Even after accounting for Thursday’s ginormous rally following a lower-than-expected change in the year-over-year inflation rate, the stock market is having a rough go of things in 2022. The ageless Dow Jones Industrial Average, broad-based S&P 500, and tech-dependent Nasdaq Composite have all plunged into bear market territory.
But when there’s pain on Wall Street, there’s also opportunity. Historically, stock market crashes, corrections, and bear markets have represented the ideal time for long-term investors to put their money to work. I certainly lump myself in that category of patient/buy-and-hold investor types.
Since the year began, 73 buy orders spanning 23 unique stocks have been executed in my investment portfolio. Some of these buys led to the creation of a new position, while others added to existing stakes. Here’s a brief rundown of all 23 stocks I’ve bought during the 2022 bear market (presented in no particular order).
Alphabet (GOOGL) (GOOG), the parent company of internet search engine Google and streaming platform YouTube, is a new addition to my portfolio in 2022 (I specifically bought GOOGL). Alphabet’s Google accounts for 92% of global internet searches, and Google Cloud has grown to become the world’s No. 3 provider of cloud infrastructure solutions. Alphabet has never been this inexpensive relative to future earnings or cash flow.
Biotech stock Novavax (NVAX) is another new addition. Despite running into delays and manufacturing snafus for its COVID-19 vaccine, the company’s recurring revenue opportunities, domestic and abroad, remain intriguing. More importantly, Novavax has plenty of cash on hand, and it’s demonstrated that its drug-development platform works. I look forward to potential combination vaccines from Novavax (e.g., COVID-19/influenza).
While I generally go after growth stocks, I won’t turn down an inflation-busting dividend yield. I’ve added to my existing position in AT&T (T) on a few occasions during the 2022 bear market. AT&T’s wireless division should benefit from higher data consumption tied to the 5G revolution, and its balance sheet has considerably more financial flexibility following the spinoff of content arm WarnerMedia in April.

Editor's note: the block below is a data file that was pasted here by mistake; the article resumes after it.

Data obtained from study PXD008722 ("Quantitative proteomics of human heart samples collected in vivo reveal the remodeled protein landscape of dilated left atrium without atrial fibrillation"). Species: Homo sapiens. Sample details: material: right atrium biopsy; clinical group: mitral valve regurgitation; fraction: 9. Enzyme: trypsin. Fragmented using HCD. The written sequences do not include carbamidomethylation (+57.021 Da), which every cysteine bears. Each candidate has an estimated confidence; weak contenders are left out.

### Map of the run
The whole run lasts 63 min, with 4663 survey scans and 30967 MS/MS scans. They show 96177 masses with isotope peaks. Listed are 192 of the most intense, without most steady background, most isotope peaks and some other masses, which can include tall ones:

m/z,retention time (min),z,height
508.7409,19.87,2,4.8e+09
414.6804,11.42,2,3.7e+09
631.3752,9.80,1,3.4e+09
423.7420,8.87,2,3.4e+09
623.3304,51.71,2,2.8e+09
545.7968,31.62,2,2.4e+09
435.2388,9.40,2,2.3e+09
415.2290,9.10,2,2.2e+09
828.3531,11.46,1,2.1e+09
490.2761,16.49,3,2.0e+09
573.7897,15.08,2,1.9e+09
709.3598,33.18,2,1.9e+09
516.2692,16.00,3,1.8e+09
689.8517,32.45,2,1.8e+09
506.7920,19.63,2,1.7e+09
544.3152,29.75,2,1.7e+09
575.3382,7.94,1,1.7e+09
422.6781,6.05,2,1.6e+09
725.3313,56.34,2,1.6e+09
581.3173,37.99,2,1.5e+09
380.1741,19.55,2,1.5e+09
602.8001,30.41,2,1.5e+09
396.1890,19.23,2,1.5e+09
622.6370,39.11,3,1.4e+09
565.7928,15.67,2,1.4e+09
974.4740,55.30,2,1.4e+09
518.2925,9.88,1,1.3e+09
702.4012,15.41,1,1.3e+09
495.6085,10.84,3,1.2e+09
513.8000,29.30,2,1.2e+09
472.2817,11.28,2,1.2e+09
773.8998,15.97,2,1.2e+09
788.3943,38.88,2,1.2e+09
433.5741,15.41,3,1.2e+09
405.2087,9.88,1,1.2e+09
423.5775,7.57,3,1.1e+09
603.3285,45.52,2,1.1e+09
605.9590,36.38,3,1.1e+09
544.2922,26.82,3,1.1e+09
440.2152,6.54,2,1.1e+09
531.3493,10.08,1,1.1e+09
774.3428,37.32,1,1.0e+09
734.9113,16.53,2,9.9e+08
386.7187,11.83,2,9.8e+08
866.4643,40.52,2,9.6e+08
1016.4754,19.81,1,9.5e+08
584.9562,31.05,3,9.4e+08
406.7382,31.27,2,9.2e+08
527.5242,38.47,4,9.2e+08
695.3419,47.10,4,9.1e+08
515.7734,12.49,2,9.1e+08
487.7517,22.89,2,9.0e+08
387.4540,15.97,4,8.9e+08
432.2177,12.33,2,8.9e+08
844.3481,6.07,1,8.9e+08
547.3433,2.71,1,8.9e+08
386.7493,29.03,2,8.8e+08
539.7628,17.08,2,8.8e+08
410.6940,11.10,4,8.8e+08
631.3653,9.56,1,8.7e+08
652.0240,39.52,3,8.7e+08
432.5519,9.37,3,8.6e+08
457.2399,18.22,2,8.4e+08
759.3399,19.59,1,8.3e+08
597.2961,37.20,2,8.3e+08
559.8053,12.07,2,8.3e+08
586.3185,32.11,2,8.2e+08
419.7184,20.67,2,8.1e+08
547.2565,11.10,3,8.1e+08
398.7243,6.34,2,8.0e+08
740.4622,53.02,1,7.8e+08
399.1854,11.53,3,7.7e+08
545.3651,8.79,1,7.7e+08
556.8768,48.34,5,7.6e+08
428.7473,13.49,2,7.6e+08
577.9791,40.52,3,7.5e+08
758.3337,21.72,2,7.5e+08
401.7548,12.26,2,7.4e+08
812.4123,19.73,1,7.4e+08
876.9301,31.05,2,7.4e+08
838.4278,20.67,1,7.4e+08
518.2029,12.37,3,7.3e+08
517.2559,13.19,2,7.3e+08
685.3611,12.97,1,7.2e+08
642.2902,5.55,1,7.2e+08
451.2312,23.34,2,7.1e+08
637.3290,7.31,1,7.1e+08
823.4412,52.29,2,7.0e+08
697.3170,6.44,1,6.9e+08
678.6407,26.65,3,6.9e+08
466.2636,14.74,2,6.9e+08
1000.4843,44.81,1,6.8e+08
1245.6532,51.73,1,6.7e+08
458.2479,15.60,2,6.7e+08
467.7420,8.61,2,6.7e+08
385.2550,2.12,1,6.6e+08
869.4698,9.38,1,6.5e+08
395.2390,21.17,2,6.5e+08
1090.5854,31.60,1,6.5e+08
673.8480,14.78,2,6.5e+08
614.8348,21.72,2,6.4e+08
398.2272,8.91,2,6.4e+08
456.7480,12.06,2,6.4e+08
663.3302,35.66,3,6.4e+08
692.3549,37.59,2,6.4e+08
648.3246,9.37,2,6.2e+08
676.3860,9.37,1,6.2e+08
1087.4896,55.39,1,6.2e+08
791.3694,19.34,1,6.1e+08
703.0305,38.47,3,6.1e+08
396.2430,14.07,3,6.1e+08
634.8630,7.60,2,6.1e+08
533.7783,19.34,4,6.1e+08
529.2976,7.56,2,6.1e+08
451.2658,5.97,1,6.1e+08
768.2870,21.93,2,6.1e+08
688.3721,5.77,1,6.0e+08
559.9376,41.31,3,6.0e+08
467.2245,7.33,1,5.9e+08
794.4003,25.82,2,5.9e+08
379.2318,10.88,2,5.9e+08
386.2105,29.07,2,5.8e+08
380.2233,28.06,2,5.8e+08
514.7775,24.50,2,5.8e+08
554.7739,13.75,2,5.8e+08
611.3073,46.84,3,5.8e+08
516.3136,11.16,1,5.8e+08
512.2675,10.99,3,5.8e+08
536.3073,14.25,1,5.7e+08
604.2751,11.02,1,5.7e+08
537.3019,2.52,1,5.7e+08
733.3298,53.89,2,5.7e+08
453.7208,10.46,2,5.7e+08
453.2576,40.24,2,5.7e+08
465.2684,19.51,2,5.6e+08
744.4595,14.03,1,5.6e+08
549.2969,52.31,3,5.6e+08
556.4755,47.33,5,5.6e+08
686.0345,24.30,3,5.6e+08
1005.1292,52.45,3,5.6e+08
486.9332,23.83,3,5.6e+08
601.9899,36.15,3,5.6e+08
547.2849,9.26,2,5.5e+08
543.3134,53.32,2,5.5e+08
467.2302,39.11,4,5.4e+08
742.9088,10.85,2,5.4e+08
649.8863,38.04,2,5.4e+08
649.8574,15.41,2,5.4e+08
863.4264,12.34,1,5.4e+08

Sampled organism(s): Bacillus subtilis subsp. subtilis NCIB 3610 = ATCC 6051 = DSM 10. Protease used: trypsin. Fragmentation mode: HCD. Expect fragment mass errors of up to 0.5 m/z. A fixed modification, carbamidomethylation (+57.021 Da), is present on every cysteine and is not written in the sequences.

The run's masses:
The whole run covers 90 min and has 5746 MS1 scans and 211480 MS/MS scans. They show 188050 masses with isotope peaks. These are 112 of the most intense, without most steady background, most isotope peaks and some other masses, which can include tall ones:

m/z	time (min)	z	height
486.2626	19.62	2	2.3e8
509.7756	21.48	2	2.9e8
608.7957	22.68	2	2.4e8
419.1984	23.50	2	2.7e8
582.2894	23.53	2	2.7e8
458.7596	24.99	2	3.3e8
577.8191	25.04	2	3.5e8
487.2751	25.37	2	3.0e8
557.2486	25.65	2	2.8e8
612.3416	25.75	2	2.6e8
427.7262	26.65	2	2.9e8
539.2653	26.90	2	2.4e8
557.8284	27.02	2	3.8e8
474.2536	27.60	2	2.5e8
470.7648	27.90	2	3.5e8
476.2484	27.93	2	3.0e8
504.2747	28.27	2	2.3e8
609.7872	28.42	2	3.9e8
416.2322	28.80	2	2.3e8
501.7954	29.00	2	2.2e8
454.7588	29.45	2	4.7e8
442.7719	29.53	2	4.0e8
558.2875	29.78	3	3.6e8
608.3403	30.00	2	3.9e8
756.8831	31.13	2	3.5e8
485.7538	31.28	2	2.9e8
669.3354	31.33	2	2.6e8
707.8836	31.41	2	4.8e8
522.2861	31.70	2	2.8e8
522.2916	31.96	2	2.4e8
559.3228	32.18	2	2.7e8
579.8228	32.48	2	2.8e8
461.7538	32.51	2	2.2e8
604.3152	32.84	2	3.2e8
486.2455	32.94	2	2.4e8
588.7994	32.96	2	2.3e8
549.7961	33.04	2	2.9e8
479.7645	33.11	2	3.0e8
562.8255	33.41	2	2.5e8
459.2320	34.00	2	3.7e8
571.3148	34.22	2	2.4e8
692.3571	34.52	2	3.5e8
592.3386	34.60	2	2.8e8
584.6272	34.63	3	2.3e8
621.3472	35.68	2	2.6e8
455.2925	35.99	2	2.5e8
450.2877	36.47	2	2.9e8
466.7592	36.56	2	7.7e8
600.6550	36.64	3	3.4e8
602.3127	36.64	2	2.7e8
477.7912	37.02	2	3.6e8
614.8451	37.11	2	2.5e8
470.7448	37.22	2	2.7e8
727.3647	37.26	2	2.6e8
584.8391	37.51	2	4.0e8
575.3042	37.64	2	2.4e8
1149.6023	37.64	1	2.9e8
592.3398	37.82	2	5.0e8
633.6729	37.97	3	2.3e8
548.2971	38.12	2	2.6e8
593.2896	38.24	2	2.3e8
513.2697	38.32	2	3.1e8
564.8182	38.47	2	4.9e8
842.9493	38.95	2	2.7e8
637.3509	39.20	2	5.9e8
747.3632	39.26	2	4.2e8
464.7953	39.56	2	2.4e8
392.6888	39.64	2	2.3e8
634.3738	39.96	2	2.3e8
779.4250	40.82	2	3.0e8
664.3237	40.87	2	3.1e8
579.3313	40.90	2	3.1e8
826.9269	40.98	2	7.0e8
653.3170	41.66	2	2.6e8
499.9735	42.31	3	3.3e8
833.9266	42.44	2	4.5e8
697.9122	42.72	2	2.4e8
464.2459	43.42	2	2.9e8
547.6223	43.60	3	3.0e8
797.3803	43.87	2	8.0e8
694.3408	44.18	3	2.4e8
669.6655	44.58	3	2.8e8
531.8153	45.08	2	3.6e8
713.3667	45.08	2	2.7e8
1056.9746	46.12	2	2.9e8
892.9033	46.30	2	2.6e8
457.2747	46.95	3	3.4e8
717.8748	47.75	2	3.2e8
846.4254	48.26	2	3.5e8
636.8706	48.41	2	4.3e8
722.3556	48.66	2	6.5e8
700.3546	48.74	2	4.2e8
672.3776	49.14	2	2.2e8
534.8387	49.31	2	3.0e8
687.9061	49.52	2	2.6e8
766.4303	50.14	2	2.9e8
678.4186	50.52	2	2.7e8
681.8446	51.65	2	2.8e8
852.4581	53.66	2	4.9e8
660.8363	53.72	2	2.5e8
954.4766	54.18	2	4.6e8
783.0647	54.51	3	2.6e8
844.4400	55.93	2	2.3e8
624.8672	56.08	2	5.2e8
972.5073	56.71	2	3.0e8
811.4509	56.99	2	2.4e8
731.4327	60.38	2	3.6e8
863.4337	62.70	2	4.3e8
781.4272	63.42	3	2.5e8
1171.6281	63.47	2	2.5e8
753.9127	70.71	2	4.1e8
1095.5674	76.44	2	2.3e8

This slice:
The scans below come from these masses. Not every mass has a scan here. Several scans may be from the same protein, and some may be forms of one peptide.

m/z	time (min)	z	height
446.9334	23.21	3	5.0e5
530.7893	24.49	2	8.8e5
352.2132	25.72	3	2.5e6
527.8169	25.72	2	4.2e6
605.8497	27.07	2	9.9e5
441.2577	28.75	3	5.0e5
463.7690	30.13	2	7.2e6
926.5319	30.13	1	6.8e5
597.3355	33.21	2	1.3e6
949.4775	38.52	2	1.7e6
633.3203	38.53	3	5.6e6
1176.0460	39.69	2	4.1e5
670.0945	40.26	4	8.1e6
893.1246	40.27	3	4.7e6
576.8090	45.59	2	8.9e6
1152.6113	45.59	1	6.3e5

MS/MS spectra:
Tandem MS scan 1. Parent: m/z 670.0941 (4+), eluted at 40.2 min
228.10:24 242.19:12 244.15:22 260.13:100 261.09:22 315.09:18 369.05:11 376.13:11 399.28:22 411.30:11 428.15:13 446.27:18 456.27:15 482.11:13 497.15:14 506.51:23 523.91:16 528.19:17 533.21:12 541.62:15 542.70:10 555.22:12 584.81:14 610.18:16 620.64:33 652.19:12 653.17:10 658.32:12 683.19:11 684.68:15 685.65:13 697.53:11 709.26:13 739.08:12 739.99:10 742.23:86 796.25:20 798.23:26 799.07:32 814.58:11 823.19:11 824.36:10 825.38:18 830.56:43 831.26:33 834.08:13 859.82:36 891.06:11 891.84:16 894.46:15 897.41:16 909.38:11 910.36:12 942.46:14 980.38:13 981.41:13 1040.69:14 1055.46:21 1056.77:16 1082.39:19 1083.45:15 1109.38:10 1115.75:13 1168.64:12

Online insurance marketplace EverQuote (EVER) is one of my riskier long-term investments, given that the company is currently losing money. The catalyst here is that digital ad growth in the insurance space is growing more than three times faster than traditional insurance advertising channels. EverQuote should be able to sustain a double-digit long-term growth rate while expanding into new insurance verticals (home, rental, health, life, and commercial).
Semiconductor stock Intel (INTC) is the first chipmaker I’ve bought in a decade and a new addition to my portfolio. Though it’s facing clear headwinds at the moment — supply chain challenges, weakening chip demand, and Advanced Micro Devices (AMD) chipping away at its market share — Intel is still the undisputed central processing unit market share leader in personal computer, mobile, and data center servers. With the CHIPS Act providing subsidies for domestic manufacturing plant construction, the framework has been laid for a healthy turnaround.
Small-cap dog-focused services provider Bark (BARK) is a stock I’ve added to more times than I count in 2022. Although it’s performed poorly since its debut in December 2020, the pet industry has routinely demonstrated that it’s pretty much impervious to economic weakness. Bark’s online subscription focus (around 90% of its sales usually originate from its direct-to-consumer segment) should help lower overhead costs and boost margins over time.
7. Teladoc Health